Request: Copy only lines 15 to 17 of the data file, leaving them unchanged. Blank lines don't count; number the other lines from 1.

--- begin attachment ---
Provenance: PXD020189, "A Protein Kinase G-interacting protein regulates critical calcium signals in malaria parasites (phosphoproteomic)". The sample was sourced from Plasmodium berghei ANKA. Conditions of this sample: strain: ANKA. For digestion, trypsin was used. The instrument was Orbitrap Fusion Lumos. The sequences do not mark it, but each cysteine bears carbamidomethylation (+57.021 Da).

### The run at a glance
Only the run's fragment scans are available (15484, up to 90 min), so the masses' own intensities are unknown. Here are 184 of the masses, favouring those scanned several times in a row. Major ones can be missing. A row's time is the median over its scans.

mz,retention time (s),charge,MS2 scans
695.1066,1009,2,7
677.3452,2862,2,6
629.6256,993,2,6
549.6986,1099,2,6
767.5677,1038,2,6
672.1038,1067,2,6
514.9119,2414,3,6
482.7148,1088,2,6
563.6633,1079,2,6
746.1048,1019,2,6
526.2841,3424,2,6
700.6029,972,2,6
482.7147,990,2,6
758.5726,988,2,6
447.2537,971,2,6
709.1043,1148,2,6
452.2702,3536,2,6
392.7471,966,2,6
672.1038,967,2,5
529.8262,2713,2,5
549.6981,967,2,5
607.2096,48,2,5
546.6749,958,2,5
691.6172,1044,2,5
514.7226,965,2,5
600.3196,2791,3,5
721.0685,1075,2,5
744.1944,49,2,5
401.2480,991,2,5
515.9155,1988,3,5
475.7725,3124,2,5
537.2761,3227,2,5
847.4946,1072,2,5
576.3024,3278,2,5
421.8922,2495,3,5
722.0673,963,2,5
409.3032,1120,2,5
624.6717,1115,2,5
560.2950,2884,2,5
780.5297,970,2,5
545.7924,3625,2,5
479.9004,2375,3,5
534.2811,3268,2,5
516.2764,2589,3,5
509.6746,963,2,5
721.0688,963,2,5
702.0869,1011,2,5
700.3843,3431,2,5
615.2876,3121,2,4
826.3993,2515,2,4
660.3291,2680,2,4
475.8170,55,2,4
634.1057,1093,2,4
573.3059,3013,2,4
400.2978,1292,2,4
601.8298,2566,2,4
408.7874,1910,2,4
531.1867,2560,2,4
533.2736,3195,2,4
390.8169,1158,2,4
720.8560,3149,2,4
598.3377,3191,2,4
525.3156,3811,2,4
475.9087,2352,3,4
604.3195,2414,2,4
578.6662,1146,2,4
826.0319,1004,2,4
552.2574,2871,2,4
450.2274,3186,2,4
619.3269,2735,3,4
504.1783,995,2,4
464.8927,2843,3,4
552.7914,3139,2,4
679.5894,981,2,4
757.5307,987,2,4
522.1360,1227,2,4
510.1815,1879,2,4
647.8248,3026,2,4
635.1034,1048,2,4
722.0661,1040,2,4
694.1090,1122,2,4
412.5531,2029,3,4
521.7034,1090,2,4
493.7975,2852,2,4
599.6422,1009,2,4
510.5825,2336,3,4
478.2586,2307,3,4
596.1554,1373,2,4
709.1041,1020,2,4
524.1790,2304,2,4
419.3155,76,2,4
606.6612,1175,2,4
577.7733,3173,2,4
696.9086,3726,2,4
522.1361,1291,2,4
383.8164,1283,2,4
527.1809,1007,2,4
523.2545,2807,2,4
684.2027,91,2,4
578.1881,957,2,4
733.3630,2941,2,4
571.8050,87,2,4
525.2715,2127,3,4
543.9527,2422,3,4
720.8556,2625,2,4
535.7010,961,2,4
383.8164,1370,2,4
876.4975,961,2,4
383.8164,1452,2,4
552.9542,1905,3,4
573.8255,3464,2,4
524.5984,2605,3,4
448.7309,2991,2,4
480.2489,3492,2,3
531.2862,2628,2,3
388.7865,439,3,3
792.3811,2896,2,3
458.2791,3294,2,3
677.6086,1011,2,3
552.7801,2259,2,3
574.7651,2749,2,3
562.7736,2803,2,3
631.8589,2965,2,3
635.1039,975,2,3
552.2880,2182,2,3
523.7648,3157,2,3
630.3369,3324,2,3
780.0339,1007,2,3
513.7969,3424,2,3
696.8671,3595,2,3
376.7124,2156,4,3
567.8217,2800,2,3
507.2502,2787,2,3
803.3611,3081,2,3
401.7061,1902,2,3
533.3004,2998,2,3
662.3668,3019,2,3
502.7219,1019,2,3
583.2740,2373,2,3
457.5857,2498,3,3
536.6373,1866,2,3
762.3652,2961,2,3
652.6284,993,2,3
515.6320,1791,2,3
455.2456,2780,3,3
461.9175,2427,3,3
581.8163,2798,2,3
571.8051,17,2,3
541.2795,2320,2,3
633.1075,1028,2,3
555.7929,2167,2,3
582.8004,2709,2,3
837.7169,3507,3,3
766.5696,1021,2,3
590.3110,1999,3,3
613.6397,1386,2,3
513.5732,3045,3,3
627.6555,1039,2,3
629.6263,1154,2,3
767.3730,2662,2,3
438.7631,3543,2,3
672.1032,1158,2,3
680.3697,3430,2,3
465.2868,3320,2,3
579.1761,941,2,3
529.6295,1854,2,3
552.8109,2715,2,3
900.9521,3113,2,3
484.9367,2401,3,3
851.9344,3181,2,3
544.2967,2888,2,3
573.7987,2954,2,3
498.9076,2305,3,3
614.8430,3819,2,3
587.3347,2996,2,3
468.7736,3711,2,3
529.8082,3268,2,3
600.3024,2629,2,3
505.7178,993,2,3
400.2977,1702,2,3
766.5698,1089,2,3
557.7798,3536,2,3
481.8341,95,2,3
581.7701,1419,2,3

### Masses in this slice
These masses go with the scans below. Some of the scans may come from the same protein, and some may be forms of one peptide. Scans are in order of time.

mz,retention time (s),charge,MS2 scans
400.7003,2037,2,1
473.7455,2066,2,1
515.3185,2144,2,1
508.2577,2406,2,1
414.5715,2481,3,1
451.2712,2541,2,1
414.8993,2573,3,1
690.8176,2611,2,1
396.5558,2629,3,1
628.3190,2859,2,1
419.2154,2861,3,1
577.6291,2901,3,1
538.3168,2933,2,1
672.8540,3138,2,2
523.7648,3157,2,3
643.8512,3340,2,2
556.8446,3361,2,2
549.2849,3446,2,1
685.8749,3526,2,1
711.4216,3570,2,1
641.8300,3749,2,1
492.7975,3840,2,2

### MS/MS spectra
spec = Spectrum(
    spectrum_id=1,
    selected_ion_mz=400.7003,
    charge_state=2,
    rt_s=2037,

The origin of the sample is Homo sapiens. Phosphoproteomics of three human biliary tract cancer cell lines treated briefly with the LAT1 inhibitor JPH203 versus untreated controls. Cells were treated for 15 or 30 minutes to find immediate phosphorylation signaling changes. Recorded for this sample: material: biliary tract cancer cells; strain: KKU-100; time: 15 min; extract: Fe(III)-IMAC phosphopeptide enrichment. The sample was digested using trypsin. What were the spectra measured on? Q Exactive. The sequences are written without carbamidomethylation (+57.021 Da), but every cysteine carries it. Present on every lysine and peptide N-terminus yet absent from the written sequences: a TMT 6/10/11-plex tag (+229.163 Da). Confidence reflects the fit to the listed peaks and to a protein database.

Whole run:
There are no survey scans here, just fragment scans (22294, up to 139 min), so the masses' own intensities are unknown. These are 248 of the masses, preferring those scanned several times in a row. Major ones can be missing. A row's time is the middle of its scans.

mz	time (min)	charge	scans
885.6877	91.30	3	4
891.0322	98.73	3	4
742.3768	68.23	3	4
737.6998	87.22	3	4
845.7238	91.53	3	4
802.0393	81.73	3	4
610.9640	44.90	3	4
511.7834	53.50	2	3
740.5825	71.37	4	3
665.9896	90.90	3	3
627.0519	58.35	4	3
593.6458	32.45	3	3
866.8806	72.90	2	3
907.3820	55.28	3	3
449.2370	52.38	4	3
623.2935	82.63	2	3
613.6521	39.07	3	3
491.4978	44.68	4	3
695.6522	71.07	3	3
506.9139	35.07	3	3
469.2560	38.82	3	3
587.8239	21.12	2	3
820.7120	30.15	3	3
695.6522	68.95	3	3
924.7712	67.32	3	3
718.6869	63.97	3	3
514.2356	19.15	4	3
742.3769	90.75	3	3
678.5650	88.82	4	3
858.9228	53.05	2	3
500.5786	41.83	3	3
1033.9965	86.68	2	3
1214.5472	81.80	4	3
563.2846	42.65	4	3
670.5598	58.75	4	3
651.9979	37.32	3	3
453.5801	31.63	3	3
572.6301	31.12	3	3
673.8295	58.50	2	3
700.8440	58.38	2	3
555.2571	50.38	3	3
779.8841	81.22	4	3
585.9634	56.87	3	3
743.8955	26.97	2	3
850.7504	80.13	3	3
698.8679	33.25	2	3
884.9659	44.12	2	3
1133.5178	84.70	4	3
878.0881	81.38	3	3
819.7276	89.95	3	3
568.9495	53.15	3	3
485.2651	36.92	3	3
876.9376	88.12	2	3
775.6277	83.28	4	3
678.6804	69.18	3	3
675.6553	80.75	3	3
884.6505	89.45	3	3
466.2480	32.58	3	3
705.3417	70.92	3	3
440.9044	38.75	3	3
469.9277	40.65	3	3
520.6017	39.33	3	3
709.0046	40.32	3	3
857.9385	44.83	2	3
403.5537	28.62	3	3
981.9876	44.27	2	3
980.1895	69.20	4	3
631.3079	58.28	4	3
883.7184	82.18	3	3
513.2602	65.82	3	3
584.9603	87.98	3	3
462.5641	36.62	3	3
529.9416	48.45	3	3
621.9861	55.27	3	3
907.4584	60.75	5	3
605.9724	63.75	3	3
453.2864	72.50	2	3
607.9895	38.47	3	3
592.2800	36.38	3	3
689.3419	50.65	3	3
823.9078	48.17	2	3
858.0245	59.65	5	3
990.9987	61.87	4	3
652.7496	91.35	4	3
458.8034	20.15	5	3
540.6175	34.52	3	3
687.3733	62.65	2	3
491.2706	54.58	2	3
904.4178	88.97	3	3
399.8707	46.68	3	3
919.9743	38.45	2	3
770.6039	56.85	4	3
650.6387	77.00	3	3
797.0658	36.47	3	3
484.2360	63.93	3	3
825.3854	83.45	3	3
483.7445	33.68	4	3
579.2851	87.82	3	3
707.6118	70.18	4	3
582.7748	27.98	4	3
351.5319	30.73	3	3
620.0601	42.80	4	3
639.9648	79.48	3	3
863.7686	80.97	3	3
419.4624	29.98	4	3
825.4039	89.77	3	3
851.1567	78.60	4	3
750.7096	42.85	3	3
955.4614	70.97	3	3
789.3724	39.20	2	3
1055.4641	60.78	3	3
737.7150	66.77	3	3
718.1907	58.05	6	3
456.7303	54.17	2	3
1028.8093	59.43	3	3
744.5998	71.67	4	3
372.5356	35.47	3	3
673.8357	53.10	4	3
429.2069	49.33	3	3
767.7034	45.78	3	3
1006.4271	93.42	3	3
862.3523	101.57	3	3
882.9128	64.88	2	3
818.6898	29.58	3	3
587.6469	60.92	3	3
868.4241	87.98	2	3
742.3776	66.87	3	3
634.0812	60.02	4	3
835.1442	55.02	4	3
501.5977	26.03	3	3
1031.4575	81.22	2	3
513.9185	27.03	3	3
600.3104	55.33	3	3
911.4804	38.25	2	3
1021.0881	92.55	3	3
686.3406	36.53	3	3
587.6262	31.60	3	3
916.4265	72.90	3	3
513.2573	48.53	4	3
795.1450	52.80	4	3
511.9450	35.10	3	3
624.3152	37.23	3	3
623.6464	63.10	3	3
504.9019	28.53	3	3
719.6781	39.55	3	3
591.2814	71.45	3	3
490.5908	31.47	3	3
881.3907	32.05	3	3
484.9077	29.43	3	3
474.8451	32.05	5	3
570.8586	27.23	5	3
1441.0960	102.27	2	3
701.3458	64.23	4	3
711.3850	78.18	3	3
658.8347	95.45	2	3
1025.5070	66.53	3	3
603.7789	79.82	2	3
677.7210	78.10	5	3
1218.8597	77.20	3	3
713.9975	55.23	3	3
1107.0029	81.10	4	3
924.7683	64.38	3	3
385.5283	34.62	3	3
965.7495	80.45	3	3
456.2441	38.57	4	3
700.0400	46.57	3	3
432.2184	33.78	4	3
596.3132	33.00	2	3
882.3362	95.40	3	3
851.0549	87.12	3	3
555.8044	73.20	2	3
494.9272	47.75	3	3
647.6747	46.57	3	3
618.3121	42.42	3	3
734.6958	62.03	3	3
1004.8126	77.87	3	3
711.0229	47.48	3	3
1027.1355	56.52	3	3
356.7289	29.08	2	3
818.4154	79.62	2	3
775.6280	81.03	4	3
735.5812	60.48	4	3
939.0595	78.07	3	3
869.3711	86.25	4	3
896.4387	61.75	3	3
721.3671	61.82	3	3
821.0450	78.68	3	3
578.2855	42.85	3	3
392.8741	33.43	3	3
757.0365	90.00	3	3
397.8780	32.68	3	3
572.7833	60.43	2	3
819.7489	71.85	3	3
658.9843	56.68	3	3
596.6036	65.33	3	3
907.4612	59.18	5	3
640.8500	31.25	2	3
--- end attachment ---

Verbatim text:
526.2841,3424,2,6
700.6029,972,2,6
482.7147,990,2,6